“We are maintaining security while increasing transparency, which, especially in this election season, is vital,” he said. “We are finding ways to enhance the experience for Orange County citizens. So, when they cast their ballot they know that it’s secure and counted, and that’s my No. 1 mission, while simultaneously going out to these different groups and educating them on the importance of how this office is taking this process seriously. Bill (Cowles) left me with the most capable staff with more than 425 years of combined experience. I’m incredibly honored and humbled to be working with this set of election professionals. Orange County residents can have confidence when they cast their ballot.”

In back-to-back elections, the SOE has achieved 100% accuracy in its records.

Staff at the office recently finished the voting history process for the 2024 city of Orlando special runoff election, fully reconciling records with 100% accuracy.

For the first time, the office is adding additional security to its more than two dozen supervised voting sites in the county. 

This year, the SOE will utilize off-duty Orange County deputies and other law-enforcement officers at the facilities. The deputies and officers will escort the completed ballots to the SOE. 

The office also was the first in the state at the end of qualifying, in fewer than five business days, to approve the August primary ballot and send it to print.

On Juneteenth, the office announced two new early voting polling locations in areas known as “voting deserts” — in Eatonville and at the Heart of West Lakes Wellness Center — ahead of the 2024 primary and general election.

To enhance transparency and ensure the office is a steward of taxpayer dollars, the SOE announced new proactive measures to ensure the highest standards of financial and operations accountability.

The office already has undertaken a full accounting of all its policies and procedures but has decided to take the extra voluntary step to bring in outside investigators who will be able to provide an additional layer of examination into operations and financial practices. By leveraging these resources, the office strives to provide both transparency and accountability for the voters and taxpayers who rely on the office.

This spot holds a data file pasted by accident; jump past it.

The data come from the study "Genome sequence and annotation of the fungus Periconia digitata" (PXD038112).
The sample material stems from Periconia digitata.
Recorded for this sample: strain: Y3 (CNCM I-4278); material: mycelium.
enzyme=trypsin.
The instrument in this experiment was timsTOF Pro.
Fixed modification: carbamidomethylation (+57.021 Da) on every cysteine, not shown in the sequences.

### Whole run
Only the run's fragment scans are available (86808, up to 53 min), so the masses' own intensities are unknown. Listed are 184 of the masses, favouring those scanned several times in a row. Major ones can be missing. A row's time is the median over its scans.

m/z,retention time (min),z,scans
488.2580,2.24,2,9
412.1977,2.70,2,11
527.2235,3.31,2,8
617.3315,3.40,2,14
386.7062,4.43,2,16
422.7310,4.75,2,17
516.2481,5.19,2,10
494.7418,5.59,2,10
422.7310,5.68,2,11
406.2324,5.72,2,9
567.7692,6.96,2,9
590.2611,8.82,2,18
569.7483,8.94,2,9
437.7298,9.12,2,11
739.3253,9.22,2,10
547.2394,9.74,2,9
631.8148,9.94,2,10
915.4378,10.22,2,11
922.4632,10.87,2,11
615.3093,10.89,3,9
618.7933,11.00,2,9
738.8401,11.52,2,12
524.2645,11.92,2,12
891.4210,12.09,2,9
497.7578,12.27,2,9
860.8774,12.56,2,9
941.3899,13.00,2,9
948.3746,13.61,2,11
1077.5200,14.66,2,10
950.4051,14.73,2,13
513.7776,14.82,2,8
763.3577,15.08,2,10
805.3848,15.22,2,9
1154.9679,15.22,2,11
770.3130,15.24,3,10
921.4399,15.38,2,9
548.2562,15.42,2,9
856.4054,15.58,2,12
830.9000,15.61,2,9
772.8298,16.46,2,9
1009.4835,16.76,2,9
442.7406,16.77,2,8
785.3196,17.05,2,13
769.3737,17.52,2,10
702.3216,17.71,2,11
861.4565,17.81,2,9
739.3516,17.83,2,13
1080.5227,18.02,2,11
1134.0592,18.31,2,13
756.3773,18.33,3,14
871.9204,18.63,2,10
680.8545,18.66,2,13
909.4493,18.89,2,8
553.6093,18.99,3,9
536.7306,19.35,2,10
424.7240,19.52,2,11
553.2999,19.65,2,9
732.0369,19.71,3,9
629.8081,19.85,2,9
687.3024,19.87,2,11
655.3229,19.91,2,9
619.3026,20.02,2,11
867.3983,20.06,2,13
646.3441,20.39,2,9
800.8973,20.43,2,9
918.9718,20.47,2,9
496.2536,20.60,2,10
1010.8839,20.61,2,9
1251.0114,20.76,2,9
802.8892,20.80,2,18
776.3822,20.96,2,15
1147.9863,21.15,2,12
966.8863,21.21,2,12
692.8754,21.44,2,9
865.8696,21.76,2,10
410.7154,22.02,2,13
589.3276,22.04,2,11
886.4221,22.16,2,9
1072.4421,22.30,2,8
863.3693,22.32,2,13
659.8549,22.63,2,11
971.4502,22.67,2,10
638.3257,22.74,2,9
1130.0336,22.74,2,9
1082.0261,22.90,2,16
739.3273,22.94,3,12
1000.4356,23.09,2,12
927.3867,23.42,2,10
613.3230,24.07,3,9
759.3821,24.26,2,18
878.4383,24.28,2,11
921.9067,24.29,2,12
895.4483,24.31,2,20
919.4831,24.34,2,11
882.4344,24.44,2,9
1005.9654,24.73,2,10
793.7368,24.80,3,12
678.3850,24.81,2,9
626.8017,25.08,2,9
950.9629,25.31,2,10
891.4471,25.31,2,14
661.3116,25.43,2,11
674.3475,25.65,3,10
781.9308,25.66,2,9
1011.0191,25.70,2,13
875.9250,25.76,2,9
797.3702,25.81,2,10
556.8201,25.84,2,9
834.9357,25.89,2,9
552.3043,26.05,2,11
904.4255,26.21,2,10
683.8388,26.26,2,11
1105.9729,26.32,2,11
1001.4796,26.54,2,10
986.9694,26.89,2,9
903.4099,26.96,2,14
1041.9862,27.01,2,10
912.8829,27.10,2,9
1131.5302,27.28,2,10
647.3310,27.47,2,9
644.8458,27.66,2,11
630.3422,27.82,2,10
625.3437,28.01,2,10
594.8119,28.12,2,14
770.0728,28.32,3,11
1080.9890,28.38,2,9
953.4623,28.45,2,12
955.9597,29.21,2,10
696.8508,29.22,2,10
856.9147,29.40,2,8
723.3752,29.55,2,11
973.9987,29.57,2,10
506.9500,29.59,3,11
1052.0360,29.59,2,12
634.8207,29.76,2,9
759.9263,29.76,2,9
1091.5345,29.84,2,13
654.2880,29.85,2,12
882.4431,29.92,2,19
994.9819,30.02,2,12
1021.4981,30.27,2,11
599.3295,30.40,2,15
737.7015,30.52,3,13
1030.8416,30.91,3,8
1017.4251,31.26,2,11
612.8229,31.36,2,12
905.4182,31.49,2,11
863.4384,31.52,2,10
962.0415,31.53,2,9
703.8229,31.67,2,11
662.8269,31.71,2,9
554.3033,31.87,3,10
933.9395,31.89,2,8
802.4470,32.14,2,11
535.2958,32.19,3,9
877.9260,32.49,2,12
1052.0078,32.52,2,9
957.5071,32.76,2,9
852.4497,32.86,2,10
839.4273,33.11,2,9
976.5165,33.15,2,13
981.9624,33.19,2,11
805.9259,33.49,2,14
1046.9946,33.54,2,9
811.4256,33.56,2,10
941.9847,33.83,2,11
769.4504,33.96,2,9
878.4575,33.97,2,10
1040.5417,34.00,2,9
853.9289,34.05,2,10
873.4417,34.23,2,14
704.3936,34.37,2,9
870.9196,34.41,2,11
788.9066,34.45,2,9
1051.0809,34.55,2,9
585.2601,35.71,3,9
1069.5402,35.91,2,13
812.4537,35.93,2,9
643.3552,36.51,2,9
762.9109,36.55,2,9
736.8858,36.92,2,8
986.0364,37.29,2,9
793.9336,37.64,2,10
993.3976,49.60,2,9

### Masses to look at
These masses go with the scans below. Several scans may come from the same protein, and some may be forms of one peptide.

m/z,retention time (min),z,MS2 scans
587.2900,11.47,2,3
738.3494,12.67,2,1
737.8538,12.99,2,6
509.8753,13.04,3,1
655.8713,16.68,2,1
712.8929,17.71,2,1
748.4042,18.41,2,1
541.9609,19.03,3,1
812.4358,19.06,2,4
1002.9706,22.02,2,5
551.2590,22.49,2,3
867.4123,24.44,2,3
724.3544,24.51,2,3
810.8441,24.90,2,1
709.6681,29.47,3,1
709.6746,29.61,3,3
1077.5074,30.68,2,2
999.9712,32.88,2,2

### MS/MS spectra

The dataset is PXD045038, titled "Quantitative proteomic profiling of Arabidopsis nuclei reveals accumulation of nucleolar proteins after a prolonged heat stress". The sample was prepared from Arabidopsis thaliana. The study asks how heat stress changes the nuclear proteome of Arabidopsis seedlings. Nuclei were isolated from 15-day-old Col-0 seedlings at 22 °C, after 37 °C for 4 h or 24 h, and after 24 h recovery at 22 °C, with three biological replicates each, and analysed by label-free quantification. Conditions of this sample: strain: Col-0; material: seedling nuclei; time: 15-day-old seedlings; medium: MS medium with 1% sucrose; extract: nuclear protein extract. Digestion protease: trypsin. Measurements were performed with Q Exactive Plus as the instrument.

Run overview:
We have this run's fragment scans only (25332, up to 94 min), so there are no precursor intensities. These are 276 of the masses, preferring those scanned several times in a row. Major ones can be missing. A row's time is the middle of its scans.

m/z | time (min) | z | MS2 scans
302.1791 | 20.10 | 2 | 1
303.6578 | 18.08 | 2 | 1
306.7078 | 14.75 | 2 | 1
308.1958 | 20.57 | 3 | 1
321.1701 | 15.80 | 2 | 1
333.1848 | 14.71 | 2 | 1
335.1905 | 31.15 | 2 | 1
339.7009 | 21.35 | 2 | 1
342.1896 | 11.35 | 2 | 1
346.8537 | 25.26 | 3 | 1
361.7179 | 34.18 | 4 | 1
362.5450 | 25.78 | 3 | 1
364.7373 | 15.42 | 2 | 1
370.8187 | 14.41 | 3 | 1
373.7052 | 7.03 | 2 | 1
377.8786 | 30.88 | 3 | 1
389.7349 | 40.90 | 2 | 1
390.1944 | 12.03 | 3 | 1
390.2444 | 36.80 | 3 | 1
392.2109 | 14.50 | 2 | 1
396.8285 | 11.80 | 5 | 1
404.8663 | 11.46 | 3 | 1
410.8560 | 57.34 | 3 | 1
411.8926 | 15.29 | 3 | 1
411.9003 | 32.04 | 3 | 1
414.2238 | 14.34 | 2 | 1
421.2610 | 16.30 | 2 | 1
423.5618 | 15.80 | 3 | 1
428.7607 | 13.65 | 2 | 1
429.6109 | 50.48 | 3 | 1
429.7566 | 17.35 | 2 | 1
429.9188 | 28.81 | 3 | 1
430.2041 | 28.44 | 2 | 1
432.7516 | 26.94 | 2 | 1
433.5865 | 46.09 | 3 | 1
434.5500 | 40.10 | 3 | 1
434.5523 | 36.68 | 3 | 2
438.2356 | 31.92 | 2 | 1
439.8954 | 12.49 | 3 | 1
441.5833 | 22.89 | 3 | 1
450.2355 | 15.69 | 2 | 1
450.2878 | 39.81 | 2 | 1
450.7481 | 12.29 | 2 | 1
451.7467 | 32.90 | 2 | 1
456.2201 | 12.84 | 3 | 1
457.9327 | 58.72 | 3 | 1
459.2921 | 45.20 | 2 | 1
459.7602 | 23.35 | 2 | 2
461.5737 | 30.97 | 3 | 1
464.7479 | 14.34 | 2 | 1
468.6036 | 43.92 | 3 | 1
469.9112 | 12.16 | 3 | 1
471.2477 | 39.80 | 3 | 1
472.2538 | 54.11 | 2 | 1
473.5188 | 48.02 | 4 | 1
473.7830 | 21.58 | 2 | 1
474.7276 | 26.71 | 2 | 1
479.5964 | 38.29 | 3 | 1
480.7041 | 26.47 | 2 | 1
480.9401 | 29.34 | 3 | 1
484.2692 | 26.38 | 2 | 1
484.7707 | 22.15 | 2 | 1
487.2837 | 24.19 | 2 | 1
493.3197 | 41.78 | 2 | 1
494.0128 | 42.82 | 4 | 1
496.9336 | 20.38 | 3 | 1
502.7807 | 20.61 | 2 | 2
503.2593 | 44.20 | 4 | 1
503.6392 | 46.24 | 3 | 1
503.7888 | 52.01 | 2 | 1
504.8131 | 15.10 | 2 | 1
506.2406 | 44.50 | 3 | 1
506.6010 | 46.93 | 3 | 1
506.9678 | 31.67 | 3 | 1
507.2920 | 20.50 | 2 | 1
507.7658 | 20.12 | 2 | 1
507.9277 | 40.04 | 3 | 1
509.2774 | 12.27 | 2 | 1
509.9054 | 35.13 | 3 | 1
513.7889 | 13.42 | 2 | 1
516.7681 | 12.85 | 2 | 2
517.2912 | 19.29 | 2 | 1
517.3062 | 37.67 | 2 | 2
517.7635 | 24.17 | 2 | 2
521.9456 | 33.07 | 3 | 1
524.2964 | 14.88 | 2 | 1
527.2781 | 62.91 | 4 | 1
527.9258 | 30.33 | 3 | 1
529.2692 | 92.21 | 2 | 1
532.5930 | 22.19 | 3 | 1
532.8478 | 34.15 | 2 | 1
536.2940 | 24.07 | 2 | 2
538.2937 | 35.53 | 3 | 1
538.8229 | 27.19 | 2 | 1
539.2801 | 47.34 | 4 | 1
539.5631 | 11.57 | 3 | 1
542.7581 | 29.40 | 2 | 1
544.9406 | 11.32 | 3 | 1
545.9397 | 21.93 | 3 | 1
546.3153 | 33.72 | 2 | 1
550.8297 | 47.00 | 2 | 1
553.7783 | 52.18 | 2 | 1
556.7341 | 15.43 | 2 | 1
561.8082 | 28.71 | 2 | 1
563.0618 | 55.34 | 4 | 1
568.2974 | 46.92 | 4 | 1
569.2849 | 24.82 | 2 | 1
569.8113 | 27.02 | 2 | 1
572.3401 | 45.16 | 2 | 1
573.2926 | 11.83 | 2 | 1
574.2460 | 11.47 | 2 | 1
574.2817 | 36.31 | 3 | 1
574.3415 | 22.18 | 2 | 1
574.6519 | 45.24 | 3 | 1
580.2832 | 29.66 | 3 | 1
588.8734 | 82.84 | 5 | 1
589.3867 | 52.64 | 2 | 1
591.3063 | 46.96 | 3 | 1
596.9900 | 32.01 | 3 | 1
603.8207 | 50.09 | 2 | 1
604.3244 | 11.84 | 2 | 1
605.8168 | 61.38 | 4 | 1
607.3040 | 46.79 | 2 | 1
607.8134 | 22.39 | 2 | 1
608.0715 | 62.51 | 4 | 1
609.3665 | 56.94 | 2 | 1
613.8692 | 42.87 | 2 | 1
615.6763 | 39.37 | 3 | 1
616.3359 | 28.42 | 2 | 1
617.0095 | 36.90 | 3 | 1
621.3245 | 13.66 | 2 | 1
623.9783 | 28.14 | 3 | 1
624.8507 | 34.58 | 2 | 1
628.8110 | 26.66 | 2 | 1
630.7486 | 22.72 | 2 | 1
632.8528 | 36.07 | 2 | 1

The SOE also is celebrating the implementation of its new procurement process to open new opportunities to small and veteran-owned businesses while saving the taxpayers of Orange County money.

The new system will focus on opening the procurement process to new local vendors who have not conducted business with the office in previous years, veteran-owned businesses and businesses in opportunity zones. The system also will incorporate “piggybacking,” where the office can work with other municipalities for similar services creating an economy of scale that will drive down the price.

The SOE also now is offering free community tours of the office during business hours. Orange County residents should call the Community Outreach Department for more information. 


Gilzean said he has learned a lot in his role already and every day brings a new lesson.

He said there are many more initiatives in the works that the office plans to roll out.

However, Gilzean has made the decision not to run for a full term in office. 

“There are a couple of reasons why, but the biggest one is that if I am taking the job seriously in ensuring that when an Orange County taxpayer resident is casting their ballot, that they can really understand and know the guy who is in this seat is going to make sure their elections are safe and their vote counts,” he said. “That is a very, very, very serious weight on my shoulders but, more importantly, a serious responsibility that I have. When I sat down and I analyzed the ability to learn the job, do the job and execute it effectively, but then simultaneously have to campaign and raise money, I realized I was going to be split. It was going to be virtually impossible to do this job at the highest level possible and then also do campaigning at the highest level possible. I had to choose.”

There currently are five candidates running for the position: Karen Castor Dentel, Cynthia Harris, Dan Helm, Wes Hodge and Sunshine Linda-Marie Grund.

Gilzean said he has not and does not plan on endorsing any of the candidates.

His last day in the position will fall in January 2025. 

As of this moment, he said he has nothing lined up or planned for the next step in his journey.

Gilzean and his wife, LaTeisha, celebrated one year of marriage in June. The couple plans to take a honeymoon when Gilzean finishes out his term.

When he’s not working, Gilzean can be seen practicing his newfound hobby of gardening.



Annabelle Sikes

News Editor Annabelle Sikes was born in Boca Raton and moved to Orlando in 2018 to attend the University of Central Florida. She graduated from UCF in May 2021 with a bachelor’s degree in journalism and a minor in sociology. Her past journalism experiences include serving as a web producer at the Orlando Sentinel, a reporter at The Community Paper, managing editor for NSM Today, digital manager at Centric Magazine and as an intern for the Orlando Weekly.